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Which organs cause inhalation and exhalation to occur?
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sanji and yenji
Inhalation is the process of taking air into the lungs. For this to occur, the air pressure inside the lungs must be lower than that of the external atmosphere as air flows fr…om areas of higher pressure to lower pressure. This is achieved by the contraction of the external intercostal muscles and the relaxation of the internal intercostals which acts to pull the ribcage upwards and outwards, hence, increasing the volume of the thoracic cavity. The diaphragm also contracts to extend the cavity further downwards. Due to the function of the pleural membrane, the size of the lungs is increased which, in turn, creates an area of lower air pressure inside the lungs; hence, air is drawn into the lungs. Exhalation is the process of expelling air out of the lungs. For this to occur, the air pressure inside the lungs must be higher than that of the external atmosphere as air flows from areas of higher pressure to ones of lower pressure. This is achieved by the relaxation of the external intercostal muscles which bring the rib cage inwards and the diaphragm bulges upwards (recoiling to its original shape) respectively. The internal intercostal muscles contract so as to pull the rib cage further inwards, hence, decreasing the volume of the thoracic cavity and that of the lungs which, in turn, creates high pressure in the lungs; hence air is pushed out of lungs. In passive breathing, the movements of the diaphragm are responsible - the ribs aren't needed.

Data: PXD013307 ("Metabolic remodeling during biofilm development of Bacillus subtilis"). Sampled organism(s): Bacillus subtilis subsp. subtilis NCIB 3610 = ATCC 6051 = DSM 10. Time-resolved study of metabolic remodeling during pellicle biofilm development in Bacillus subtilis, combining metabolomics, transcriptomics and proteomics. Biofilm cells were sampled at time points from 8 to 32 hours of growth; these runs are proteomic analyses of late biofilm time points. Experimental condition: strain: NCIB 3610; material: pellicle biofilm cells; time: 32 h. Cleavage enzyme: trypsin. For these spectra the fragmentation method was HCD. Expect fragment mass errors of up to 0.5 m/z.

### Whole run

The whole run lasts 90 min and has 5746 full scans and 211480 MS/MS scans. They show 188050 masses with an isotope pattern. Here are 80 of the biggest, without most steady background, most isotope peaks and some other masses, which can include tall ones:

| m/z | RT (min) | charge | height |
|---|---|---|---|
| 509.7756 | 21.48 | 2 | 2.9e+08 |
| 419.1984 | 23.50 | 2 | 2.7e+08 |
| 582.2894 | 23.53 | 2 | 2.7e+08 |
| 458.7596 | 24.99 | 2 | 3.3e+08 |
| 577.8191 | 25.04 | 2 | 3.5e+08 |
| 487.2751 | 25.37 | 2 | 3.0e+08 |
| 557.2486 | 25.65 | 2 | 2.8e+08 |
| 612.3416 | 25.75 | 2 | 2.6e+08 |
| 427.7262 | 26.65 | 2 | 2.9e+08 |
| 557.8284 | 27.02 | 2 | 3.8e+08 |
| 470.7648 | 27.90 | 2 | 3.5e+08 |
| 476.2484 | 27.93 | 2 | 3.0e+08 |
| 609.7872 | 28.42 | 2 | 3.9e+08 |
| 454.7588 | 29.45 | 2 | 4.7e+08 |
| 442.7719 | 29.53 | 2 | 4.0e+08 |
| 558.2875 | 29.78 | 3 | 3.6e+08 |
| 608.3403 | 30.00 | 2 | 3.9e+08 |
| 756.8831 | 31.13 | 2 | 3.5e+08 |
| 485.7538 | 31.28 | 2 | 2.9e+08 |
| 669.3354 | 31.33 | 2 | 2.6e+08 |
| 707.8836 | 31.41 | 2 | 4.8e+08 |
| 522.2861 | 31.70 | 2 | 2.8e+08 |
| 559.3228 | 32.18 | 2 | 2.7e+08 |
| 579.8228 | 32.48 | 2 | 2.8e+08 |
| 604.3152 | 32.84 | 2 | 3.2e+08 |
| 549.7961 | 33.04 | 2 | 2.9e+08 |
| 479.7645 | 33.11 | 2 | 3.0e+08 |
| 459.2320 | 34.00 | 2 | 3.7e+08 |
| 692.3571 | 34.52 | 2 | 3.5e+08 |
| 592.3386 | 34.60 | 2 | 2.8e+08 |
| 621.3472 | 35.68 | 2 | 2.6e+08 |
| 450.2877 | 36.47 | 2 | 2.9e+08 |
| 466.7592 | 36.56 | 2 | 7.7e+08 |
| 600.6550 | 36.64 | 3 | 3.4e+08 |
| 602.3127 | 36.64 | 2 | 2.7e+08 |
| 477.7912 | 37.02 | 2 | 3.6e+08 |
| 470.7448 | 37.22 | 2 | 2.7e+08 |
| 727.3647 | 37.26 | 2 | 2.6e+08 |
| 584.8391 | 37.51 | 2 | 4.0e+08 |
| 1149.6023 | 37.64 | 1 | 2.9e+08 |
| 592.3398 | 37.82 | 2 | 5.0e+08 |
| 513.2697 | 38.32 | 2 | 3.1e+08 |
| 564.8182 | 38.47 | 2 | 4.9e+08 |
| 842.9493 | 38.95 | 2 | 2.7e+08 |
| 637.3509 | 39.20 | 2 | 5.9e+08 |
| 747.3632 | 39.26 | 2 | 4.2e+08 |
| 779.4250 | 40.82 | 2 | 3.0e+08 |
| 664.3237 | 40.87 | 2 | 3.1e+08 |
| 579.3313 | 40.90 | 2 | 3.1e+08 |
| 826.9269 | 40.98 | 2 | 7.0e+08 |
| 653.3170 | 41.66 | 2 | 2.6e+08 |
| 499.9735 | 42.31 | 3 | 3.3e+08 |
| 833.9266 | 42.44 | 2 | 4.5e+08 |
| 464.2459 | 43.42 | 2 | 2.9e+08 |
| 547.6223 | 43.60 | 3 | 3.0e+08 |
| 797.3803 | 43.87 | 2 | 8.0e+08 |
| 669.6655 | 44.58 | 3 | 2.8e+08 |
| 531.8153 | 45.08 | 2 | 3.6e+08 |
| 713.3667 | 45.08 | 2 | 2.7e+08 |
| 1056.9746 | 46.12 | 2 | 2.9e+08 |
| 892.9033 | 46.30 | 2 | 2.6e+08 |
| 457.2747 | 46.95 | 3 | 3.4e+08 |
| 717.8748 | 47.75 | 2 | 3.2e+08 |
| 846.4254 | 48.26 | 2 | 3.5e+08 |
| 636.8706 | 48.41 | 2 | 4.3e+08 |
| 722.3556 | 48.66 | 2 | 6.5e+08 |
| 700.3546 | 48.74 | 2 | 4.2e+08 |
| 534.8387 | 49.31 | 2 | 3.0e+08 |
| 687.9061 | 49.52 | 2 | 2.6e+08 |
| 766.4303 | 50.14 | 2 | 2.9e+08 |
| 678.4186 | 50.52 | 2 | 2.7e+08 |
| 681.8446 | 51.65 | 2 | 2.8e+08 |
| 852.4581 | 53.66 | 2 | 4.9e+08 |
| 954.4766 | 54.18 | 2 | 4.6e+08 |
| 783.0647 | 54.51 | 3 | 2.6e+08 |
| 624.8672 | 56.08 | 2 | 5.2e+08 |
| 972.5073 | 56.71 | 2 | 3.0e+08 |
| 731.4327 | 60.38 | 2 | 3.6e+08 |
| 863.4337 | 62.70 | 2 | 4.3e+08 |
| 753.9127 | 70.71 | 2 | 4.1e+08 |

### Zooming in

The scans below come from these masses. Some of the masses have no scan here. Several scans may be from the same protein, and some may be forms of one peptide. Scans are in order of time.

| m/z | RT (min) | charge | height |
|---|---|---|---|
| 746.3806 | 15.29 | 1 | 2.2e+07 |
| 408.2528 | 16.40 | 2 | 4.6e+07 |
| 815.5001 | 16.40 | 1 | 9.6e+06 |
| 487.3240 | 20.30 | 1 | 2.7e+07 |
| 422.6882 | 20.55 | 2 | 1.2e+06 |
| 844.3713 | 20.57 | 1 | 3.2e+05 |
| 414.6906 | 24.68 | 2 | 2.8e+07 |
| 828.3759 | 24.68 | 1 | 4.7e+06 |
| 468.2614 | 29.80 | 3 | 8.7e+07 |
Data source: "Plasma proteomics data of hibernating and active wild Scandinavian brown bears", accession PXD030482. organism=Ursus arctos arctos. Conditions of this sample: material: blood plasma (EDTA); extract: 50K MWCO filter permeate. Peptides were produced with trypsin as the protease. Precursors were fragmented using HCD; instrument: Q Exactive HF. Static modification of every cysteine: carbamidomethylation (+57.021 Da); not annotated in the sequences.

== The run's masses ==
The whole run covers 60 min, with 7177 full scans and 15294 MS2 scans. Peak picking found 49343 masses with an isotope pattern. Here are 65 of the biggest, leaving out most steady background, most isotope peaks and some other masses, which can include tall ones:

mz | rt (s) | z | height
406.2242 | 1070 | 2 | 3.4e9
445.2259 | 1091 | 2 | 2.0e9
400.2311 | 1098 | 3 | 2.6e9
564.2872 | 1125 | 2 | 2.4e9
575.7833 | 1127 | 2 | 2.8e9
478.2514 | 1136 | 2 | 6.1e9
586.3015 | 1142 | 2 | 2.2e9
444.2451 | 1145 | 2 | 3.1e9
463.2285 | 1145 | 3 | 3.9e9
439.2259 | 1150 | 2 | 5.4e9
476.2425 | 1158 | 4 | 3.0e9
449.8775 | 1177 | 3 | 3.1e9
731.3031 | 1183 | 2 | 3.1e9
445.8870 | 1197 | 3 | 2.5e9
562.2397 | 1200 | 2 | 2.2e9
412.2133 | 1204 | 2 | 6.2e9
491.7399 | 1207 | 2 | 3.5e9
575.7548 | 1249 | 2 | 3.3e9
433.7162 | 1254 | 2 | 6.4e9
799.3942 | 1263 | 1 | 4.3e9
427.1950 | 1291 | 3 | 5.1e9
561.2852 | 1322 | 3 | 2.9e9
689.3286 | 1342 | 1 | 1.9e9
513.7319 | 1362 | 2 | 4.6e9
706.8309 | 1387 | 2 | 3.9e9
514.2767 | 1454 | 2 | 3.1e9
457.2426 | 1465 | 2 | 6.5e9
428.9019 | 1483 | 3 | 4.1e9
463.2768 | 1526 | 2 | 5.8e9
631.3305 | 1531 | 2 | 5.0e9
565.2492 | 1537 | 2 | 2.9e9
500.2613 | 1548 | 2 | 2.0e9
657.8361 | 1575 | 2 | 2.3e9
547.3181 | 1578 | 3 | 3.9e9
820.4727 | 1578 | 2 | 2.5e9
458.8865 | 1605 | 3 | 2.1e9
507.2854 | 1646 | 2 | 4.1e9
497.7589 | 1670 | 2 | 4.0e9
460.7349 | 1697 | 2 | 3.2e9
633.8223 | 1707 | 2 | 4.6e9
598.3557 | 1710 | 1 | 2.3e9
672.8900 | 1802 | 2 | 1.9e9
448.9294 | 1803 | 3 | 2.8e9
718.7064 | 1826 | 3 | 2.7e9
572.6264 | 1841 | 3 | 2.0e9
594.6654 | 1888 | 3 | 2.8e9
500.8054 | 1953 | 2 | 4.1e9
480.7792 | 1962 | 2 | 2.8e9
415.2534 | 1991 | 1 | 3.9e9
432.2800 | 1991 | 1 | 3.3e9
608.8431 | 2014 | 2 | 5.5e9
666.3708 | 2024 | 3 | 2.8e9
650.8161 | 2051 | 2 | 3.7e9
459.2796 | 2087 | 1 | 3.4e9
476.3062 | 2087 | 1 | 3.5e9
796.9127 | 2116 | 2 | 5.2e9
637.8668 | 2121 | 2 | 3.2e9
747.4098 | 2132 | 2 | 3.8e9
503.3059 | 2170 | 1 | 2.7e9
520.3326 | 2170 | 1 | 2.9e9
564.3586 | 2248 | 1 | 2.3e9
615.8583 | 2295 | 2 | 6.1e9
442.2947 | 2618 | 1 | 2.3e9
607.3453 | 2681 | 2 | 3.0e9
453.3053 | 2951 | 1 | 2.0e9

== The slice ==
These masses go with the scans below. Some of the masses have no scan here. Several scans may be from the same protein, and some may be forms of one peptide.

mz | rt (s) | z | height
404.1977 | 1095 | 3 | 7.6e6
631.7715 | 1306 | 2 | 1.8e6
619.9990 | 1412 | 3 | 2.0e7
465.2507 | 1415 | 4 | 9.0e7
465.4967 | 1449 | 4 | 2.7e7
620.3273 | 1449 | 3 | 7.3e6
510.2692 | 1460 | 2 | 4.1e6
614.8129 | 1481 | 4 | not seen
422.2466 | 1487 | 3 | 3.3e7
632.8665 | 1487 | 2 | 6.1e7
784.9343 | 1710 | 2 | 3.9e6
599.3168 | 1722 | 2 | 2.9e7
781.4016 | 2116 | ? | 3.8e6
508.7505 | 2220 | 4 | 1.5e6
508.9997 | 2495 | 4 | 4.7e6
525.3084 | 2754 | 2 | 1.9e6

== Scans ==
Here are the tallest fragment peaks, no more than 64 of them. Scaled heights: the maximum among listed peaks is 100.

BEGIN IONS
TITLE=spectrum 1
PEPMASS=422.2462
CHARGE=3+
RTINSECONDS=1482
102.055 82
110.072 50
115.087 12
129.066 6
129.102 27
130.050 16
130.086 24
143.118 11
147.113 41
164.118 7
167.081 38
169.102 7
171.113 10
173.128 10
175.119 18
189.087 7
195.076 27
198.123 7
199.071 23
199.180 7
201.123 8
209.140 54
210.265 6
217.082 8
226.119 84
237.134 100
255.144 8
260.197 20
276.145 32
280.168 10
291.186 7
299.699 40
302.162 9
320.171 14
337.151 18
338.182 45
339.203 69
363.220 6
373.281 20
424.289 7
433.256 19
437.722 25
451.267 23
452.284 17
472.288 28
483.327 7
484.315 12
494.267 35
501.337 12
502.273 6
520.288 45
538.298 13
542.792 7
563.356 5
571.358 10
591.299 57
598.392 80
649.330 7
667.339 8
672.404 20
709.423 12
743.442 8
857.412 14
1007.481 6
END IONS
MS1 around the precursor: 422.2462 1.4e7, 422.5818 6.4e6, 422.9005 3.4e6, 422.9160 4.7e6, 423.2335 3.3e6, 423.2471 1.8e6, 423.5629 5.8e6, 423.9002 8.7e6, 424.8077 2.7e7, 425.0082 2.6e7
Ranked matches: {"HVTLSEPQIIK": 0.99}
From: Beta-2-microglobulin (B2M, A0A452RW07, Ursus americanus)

Inhaling would be taking in a breath, and exhaling would be letting it out.
The air you exhale normally contains 19% less oxygen than inhaled air, with a 4% to 5% level of carbon dioxide and other gases, along with added water vapor. (Which is why you… can rebreathe it to control "hiccups".) Your body will continue to remove the remaining oxygen and add more carbon dioxide until the exhaled air is almost all nitrogen and CO2. So if you had only this air to breathe, your body would not be able to keep functioning and you could pass out and eventually die. This is the same situation as when one or more persons are trapped in a closed space with a limited amount of air. The considerable oxygen content (17%) in exhaled air allows mouth-to-mouth resuscitation in CPR.
what takes when you inhale and exhale
Exhalation occurs when the diaphragm relaxes.
When you inhale the diaphragm moves downward. The chest cavity becomes lager. When the chest cavity expands the air pressure within drops and the pressure outside is greater. …when you exhale the process is reversed. Air moves out of lungs and diaphragm relaxes and curves upward
When this happens, your lungs and the rib cage (with muscles between each rib) expand when inhaling, and return to their previous size.
People inhale oxygen and exhale carbon dioxide.
Inhale: inspiration Exhale: expiration Both: respiration, also breathing